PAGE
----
April 25, 1908
During recent years the Anfielders have monopolised the above handsome local trophy at the expense of their Everton rivals, and no matter how indifferently they may have been performing in other respects, they have almost invariably risen to the occasion in this local fight. However, their run of success came to an abrupt conclusion on Thursday last, when the Blues prevailed over their opponents by two clear goals.
There was no score before the interval, but afterwards Tim Coleman and George Couper beat Sam Hardy, the goal gained by the latter coming a few second before the final whistle blew. That Everton deserved to win, there could be no two diverse opinion upon.
A few comments.
Utterly ineffective was the Liverpool front rank, and when Joe Hewitt failed to scored immediately after the change of ends, though he was almost under the bar, the climax of erratic shooting was reached. A goal should have been a certainty, but all that Hewitt did was by some marvellous means to loft the ball over the cross-bar.
Jack Parkinson was a complete failure, and he seems to have forgotten all idea of playing football in an intelligent fashion. Time and again the ball was placed to him, but he persistently blundered with it, and the solitary fact remains that on his present form he is not worthy a further trial with the premier eleven.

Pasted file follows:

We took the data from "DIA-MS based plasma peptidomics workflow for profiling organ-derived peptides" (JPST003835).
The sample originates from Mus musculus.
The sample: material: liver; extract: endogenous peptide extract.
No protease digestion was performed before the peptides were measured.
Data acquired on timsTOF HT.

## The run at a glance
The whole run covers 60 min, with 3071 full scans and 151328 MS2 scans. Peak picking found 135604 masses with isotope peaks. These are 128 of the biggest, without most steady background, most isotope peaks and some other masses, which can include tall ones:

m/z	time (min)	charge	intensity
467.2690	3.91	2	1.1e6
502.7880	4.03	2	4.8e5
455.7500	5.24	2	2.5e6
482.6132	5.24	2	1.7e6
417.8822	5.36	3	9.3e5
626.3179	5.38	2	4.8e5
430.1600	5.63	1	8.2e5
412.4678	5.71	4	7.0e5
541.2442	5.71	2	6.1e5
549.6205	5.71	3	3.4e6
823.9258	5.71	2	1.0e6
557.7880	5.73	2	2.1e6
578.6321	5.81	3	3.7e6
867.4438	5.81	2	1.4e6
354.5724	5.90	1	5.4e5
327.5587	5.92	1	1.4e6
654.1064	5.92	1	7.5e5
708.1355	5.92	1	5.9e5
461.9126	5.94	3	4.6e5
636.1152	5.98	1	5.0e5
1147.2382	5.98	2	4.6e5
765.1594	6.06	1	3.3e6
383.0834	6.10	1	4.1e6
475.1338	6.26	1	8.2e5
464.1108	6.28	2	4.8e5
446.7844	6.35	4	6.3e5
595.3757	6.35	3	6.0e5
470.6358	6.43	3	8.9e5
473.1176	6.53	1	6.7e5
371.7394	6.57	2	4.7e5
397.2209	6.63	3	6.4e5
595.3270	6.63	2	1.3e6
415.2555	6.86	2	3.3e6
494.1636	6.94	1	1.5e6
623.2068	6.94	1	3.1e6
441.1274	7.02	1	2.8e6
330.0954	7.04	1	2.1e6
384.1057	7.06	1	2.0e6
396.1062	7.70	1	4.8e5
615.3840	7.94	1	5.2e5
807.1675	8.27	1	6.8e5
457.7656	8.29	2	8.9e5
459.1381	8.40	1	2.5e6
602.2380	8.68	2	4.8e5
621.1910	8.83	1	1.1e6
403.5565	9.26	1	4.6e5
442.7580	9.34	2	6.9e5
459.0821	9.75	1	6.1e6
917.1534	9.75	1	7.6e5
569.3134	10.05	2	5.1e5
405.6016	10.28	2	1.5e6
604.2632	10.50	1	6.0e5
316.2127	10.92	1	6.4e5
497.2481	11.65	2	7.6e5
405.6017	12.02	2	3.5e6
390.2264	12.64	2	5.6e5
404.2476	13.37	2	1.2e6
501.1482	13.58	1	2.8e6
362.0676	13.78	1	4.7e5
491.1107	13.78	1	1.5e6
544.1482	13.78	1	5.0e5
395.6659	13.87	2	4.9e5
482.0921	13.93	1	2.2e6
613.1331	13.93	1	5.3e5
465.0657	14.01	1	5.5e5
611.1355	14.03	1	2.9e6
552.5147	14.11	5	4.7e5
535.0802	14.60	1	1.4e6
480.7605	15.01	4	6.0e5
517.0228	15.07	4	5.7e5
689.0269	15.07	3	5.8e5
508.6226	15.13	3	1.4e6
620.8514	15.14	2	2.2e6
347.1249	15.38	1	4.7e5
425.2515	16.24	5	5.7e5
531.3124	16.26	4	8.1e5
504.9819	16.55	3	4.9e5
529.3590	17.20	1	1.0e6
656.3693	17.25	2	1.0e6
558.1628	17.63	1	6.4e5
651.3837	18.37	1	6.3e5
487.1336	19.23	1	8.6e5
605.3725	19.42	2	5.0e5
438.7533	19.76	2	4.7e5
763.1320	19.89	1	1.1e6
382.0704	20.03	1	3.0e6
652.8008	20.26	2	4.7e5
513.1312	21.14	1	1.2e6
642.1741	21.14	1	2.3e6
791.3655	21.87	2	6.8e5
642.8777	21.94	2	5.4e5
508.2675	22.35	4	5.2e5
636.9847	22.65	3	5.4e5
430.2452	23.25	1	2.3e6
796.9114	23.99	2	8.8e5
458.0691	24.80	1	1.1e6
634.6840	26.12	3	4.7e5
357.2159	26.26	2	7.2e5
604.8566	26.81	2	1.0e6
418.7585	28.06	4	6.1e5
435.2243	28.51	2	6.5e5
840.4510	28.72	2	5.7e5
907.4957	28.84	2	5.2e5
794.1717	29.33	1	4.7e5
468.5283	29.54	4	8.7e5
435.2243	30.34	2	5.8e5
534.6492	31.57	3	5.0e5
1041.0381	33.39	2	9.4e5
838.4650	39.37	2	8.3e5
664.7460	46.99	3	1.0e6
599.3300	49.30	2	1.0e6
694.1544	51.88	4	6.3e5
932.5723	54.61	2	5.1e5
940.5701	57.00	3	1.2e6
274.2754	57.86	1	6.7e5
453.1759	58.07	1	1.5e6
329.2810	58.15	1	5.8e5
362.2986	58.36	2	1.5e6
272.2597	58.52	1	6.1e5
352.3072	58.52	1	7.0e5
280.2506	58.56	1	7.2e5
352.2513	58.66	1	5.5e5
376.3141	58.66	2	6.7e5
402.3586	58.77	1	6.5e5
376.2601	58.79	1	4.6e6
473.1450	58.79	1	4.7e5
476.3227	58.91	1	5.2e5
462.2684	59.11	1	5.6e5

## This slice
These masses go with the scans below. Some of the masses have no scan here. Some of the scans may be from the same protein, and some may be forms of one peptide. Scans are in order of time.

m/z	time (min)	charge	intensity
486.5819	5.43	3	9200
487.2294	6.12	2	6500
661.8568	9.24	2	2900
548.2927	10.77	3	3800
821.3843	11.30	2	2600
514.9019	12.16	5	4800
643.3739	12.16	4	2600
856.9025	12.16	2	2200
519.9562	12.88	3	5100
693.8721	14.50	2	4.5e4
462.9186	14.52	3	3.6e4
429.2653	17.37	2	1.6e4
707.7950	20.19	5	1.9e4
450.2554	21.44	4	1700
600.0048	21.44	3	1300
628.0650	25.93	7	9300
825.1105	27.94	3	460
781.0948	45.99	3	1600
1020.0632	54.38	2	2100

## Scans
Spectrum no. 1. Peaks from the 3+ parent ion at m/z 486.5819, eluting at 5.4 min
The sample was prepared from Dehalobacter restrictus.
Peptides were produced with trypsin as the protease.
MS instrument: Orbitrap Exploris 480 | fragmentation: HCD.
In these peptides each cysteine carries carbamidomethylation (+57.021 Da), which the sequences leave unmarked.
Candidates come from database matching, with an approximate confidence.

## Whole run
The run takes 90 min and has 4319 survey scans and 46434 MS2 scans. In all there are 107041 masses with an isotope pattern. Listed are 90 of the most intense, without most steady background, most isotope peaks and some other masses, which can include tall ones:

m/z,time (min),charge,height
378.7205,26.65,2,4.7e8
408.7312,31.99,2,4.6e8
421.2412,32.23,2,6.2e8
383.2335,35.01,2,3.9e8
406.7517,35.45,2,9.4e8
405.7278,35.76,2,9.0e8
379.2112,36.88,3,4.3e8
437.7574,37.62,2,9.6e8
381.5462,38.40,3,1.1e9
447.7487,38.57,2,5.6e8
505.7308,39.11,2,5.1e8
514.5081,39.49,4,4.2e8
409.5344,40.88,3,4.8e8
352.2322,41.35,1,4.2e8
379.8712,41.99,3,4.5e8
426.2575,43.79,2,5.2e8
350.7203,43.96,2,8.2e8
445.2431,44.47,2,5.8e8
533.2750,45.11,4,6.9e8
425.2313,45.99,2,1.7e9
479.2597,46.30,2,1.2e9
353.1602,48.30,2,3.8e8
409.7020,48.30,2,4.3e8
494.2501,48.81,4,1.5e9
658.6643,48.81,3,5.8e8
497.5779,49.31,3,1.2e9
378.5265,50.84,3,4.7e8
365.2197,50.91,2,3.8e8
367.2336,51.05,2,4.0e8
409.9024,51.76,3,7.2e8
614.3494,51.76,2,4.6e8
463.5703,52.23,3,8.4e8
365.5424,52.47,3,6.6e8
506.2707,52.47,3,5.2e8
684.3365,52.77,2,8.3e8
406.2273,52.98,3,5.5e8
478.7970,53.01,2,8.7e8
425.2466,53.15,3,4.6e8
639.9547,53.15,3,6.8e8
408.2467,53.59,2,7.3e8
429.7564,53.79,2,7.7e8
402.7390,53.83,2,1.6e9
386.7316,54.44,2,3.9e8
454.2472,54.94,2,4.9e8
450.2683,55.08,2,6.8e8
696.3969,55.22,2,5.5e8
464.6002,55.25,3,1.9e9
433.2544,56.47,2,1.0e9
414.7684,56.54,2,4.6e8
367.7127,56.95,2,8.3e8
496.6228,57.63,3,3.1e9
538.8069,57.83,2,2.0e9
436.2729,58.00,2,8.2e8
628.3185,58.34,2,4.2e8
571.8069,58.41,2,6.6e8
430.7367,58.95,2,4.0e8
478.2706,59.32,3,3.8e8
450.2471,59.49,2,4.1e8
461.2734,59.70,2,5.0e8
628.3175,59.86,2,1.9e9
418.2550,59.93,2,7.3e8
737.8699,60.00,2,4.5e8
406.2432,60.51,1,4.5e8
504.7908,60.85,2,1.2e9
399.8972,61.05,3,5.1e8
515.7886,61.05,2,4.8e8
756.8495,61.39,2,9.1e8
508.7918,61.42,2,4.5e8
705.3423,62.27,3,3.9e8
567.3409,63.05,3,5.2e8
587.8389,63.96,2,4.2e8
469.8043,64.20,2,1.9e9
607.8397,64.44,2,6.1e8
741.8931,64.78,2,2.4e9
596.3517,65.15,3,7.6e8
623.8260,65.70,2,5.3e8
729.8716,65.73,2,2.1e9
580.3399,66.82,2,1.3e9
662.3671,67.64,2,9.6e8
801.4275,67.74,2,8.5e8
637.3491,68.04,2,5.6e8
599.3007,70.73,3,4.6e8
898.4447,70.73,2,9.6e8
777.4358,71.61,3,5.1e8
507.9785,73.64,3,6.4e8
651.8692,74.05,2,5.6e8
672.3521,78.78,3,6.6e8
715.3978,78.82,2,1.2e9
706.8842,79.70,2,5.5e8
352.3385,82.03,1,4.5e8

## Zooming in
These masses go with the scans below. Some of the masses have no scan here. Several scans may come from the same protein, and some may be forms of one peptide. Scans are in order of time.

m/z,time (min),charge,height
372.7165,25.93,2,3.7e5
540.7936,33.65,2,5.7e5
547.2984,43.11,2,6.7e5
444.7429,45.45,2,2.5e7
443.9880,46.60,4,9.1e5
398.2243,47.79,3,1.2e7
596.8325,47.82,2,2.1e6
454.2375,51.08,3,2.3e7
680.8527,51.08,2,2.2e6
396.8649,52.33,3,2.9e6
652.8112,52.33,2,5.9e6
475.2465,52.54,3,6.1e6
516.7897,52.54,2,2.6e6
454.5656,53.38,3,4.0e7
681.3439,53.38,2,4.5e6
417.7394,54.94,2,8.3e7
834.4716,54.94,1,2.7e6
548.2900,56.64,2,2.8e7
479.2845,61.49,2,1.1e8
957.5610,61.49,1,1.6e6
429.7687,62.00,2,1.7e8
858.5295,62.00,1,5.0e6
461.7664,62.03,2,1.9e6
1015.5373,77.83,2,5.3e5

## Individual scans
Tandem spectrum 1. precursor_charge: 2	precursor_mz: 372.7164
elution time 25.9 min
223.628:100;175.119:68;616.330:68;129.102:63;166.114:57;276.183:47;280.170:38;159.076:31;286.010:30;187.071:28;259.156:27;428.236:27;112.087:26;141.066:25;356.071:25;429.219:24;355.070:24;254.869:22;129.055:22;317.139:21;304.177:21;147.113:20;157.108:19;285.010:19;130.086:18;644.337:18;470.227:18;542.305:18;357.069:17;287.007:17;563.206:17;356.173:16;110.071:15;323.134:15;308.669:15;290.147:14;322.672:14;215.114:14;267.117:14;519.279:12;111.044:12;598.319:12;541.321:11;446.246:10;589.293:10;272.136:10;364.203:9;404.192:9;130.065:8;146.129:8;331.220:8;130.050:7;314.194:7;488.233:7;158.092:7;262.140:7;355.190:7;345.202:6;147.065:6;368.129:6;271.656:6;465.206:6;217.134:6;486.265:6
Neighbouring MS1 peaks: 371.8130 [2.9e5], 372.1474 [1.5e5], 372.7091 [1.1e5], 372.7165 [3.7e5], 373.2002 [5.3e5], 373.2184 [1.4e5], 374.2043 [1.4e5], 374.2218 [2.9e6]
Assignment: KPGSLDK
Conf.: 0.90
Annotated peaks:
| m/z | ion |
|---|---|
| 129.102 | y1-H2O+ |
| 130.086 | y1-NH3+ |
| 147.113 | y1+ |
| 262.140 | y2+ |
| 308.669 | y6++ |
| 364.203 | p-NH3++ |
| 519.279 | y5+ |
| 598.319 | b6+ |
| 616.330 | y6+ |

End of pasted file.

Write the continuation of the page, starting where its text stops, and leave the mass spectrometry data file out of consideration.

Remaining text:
None of the others did much, and Liverpool can attribute their downfall to their usual failing, dilatory and indecisive footwork amongst the forwards. The half-backs were not a strong trip, and they frequently fed the Everton front line, while the defence of Tom Chorlton was far from reassuring after the first half-hour.
Everton were the more dangerous team, and Coleman was the pick of their forwards. He furnished Joe Donnachie with some delightful passes, but the latter, as usual, was too tired to trouble with then. Had Jack Sharp been figuring on the extreme right, the Reds would have been hopelessly beaten on goal average.
Couper shaped well in the centre, while every man in the rear ranks performed most ably, Jock Maconnachie is coming on apace, and the perseverance of the directors seems like being rewarded in the near future. Jack Taylor, at half-back, was a fine artist, and it is really wonderful how he maintains his form.
Everton were full value for their success, and we compliment them upon winning the Cup, and the players upon securing the handsome gold medals offered by the Liverpool Association.
After the match was over, a select gathering congregated on the board room usually held sacred gathering of the directors. Eventually the Everton players put in an appearance, and the trophy was handed over to Taylor by Mrs. Macfie.
Medals were also presented by the wife of the gallant Colonel of the Scottish local force to the various players. Taylor suitably acknowledged the gift, and subsequently a vote of thanks to Colonel MacFie was proposed by Mr. John McKenna (Liverpool), and seconded by Mr. William Clayton (Everton), in a felicitous manner. The Colonel replied in a few well-chosen sentences, and another annual function was brought to a most successful issue. But we are pleased to learn, from a few hints thrown out by Mr. McKenna, that another year the match will be decided during September. This should certainly be determined upon.
(Joint Everton and Liverpool Match Programme, 25-04-1908)